The application of ASTM-D6866 to derive a “Biogenic carbon content (biomass fraction)” is built on the same concepts as radiocarbon dating, but without use of the age equations. It is done by deriving a ratio of the amount of radiocarbon (14C) in an unknown sample to that of a modern reference standard. The modern reference standard used in radiocarbon dating is a NIST (National Institute of Standards and Technology) standard with a known radiocarbon content equivalent approximately to the year AD 1950. AD 1950 was chosen since it represented a time prior to thermo-nuclear weapons testing which introduced large amounts of excess radiocarbon into the atmosphere with each explosion (termed “bomb carbon”). This was a logical point in time to use as a reference for archaeologists and geologists. Therefore, 1950 is used as the reference year in accordance with “fractions of modern carbon (FM)” as below and biomass fractions are calculated by comparing the ratios of radioactive carbon isotopes 14C/12C existing in the standard sample and the analysis sample.
f M,Sample = ( C 14 C 12 ) sample ( C 14 C 12 ) AD1950
fM,Sample is the promptly measured parameter; however, the fraction of biogenic or fossil carbon (%Bio C (biomass fraction), %Fos C (fossil carbon fraction)) has more substantive relevance.
% Bio C = 100 % % Fos C = ( f M,sample f M,bio ) × 100 %
Since 14C in fossil matter is completely decayed, the content of biogenic carbon (%Bio C) is directly proportional to the 14C fraction in the emitted CO2.

3. Result and Discussion

3.1. Biomass Fraction of Sewage Sludge

To calculate the biomass fractions of sewage sludge and sewage sludge incineration exhaust gases, the sewage sludge and sewage sludge incineration exhaust gas samples were collected three times in total, once per month from January to March; furthermore, the biomass fractions were analyzed using the AMS method.
According to the results of the biomass fractions of sewage sludge sample analysis, the average biomass fraction was 76.92% and the range of biomass contents was 76.25%–77.38% depending on the time of the sample collection. The standard deviation of the biomass fractions of sewage sludge samples was 0.59, suggesting that the biomass fractions were not very different across different time periods (see Table 2 below).

3.2. Biomass Fraction of Sewage Sludge Flue Gas

The average biomass fraction of incineration exhaust gases from the sewage sludge incineration facility amounted to 76.56%. The biomass fractions of the incineration exhaust gases were in the range of 74.45–78.20% across different times of samples and the standard deviation was 1.92, indicating that the biomass fractions were not very different across different periods of time (see Table 3 below).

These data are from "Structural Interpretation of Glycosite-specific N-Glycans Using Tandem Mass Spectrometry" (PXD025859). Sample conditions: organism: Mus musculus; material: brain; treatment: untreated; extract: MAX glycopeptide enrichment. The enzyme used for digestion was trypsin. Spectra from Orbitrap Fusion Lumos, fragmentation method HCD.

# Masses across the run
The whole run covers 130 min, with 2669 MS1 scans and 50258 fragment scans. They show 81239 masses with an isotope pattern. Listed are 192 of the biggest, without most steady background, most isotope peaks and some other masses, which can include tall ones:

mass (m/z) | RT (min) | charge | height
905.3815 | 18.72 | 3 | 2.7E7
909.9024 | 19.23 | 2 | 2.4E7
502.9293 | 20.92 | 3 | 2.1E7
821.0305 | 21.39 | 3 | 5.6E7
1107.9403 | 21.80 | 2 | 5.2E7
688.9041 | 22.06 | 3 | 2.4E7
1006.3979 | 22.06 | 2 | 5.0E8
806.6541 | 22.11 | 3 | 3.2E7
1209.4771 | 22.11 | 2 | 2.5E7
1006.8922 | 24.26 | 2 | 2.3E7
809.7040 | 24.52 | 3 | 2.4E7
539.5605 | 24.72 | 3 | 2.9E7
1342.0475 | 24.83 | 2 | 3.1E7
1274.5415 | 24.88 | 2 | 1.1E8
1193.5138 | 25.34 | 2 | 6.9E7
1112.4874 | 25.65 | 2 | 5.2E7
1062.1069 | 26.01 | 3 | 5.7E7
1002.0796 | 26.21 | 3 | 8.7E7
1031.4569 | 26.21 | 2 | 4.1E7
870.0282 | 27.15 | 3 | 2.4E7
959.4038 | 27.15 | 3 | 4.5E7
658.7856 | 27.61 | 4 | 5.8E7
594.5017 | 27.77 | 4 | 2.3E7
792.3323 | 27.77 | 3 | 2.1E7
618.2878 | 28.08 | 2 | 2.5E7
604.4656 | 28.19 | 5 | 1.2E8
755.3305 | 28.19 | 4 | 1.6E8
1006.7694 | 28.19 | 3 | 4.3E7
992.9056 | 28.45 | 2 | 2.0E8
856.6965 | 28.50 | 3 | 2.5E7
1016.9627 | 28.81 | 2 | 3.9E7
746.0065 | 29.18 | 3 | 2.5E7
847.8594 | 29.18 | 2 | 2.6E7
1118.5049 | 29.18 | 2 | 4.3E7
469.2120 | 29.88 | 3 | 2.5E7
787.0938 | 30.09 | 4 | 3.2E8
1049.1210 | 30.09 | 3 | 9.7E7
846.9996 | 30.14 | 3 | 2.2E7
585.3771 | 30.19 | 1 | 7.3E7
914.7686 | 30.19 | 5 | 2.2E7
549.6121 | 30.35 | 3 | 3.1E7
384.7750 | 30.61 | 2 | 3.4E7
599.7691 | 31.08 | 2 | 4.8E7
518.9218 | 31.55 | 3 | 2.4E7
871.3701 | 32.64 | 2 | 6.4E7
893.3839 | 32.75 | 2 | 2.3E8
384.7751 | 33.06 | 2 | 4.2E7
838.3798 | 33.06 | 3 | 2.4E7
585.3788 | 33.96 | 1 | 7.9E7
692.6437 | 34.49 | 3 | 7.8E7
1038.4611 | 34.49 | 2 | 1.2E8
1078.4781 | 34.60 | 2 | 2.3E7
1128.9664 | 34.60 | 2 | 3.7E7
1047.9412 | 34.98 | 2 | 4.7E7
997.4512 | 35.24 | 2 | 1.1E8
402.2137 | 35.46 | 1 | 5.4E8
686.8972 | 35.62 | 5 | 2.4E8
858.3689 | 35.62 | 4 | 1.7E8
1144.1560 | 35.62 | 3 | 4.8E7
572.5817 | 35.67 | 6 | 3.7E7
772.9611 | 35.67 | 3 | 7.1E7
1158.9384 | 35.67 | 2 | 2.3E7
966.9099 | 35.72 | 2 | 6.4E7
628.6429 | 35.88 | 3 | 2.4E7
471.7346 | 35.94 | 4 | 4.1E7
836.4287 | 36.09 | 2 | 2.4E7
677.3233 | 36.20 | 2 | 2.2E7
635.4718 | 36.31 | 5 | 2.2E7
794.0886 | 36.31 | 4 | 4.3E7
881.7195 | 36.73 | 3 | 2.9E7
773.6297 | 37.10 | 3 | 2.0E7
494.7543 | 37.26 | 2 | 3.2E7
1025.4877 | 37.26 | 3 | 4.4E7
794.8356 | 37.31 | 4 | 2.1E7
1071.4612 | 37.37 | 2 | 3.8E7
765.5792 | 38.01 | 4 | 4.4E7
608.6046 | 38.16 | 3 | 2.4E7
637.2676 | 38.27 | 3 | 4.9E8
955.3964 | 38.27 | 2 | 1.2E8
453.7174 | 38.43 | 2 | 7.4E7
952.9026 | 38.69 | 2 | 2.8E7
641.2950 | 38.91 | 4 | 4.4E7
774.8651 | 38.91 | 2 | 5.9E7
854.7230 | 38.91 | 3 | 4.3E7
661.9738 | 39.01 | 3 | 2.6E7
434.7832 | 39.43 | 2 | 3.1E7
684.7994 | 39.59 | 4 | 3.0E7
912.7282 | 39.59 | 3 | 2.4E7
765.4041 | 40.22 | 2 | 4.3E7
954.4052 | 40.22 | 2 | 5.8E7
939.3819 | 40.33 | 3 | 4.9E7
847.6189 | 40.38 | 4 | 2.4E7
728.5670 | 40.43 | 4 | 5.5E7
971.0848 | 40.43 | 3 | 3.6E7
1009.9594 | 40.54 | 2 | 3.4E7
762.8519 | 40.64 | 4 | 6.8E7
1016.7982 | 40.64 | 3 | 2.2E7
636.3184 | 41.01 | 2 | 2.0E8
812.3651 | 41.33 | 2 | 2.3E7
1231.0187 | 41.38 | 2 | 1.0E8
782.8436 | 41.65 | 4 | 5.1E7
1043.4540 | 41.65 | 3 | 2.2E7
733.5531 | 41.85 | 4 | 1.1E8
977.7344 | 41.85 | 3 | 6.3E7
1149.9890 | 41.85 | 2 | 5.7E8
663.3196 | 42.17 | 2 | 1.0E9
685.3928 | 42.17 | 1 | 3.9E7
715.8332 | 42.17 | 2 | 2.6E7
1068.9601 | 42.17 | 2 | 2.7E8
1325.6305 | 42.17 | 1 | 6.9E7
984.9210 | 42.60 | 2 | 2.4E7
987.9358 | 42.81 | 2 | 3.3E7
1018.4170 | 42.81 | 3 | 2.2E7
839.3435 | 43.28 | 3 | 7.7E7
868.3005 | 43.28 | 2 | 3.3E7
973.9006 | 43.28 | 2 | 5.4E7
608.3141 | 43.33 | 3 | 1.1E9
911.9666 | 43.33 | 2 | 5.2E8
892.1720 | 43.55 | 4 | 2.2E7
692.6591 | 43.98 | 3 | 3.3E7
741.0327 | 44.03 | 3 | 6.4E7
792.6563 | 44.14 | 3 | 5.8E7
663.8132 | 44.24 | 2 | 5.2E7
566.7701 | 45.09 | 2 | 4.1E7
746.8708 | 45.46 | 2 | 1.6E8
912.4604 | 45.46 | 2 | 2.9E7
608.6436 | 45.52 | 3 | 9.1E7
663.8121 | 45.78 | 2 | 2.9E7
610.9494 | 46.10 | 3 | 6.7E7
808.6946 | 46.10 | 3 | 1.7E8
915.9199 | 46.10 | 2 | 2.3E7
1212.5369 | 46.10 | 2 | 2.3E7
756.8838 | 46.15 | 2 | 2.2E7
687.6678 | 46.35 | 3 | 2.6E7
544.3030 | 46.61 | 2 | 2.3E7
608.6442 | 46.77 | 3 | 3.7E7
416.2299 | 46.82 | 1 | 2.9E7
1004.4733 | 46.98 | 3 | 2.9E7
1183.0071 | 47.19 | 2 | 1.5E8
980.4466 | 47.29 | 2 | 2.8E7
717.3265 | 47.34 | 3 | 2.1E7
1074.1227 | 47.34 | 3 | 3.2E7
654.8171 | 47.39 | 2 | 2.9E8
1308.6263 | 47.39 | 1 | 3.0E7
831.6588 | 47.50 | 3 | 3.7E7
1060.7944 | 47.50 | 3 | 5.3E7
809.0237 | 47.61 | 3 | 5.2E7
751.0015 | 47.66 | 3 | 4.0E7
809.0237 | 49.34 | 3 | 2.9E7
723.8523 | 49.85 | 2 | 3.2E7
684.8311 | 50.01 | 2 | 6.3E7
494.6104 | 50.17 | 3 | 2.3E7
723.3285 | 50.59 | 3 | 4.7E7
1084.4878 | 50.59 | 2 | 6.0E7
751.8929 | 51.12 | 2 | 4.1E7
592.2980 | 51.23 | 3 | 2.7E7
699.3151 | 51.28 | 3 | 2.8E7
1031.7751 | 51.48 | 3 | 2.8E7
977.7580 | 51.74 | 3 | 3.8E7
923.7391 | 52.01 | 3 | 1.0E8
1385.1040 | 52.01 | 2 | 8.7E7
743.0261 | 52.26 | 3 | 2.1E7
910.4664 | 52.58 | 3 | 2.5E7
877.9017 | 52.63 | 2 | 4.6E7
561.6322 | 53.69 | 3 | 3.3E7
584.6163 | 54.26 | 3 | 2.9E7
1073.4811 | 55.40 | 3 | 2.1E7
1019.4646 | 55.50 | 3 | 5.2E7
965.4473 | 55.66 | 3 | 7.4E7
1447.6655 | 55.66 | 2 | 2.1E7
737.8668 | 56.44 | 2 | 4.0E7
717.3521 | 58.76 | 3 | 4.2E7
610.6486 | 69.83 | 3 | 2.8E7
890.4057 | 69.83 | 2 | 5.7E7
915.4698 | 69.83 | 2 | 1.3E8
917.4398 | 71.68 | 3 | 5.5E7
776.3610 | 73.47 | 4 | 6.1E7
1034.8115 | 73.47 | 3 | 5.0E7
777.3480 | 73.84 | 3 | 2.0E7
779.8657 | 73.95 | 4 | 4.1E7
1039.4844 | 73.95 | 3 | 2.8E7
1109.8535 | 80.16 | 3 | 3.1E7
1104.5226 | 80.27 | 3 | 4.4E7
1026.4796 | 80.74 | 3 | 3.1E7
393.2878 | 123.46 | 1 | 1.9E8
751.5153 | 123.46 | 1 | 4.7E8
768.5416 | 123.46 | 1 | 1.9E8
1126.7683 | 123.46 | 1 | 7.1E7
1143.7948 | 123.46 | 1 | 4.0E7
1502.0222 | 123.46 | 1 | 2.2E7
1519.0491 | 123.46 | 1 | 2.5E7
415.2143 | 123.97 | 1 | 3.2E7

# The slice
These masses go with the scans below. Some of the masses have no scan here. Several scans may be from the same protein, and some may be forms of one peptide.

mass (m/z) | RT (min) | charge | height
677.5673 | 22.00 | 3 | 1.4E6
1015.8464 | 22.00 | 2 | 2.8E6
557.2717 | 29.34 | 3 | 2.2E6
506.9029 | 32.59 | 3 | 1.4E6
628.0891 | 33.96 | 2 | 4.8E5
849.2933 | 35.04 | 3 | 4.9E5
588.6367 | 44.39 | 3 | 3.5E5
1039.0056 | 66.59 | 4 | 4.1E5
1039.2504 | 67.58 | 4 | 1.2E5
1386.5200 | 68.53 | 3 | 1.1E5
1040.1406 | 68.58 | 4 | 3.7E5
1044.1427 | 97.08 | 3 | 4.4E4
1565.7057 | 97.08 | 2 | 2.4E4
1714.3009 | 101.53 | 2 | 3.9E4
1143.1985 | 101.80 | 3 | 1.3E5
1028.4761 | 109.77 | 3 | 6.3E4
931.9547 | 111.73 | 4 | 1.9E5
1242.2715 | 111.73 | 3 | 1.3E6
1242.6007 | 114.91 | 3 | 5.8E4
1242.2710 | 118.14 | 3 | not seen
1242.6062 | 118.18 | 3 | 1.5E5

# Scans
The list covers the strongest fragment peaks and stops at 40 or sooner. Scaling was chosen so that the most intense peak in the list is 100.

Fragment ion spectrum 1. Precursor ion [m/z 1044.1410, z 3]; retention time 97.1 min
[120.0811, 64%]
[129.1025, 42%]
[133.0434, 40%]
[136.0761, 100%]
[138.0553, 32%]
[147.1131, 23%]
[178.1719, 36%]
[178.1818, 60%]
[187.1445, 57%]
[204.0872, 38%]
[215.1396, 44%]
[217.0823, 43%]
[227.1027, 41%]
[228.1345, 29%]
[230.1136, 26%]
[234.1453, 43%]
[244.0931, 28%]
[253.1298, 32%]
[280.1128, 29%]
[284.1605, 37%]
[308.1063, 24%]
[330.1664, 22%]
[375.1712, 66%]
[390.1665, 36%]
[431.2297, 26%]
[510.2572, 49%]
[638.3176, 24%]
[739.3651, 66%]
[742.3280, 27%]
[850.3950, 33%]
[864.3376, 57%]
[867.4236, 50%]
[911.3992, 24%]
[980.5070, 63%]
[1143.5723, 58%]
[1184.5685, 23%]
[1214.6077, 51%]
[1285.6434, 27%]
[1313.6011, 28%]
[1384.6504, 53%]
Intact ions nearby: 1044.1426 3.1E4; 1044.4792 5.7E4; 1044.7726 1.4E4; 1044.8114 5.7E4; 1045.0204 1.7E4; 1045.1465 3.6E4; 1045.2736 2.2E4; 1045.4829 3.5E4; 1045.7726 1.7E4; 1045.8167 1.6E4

3.3. Comparison of Biomass Fraction in Objective Sewage Sludge Incinerator

Sewage sludge and sewage sludge incineration exhaust gas samples were simultaneously collected from the sewage sludge incineration facility and the biomass fractions were compared. The differences in the biomass fractions were smaller than approximately 3%, indicating that the biomass contents of sewage sludge and sewage sludge incineration exhaust gases were not very different. The biomass fractions of the samples collected for the first time showed a difference of approximately 3%, while those of the samples collected for the second and third time showed differences below 1%.
The biomass fractions of sewage sludge, that is the subject of incineration by the sewage sludge incineration facility and those of sewage sludge incineration exhaust gases that are finally emitted after incineration, were in the range of 74.45–78.2%; none of the two results showed a biomass fraction of 100%. Therefore, when calculating greenhouse gas emissions, sewage sludge incineration facilities should consider fossil carbon fractions excluding biomass fractions (see Figure 2 below).
According to Giger (1984) and McEvoy (1985) [14,15], in the analysis of sewage sludge, Linear Alkylbenzene Sulphonate (LAS) and 4-Nonylphenol components contained in surfactants, such as dishwashing detergents, liquids and shampoos, that were not completely treated during sewage treatment remained in the sewage sludge. This is the reason why we included fossil fuel-based carbon in sewage sludge in the present study.

4. Conclusions

In the present study, attempts were made to examine how to apply biomass contents to the calculation of greenhouse gas emissions from sewage sludge incineration facilities. To this end, the biomass fractions of sewage sludge inputted into the subject incineration facility and those of sewage sludge incineration exhaust gases finally emitted were analyzed using the 14C Method.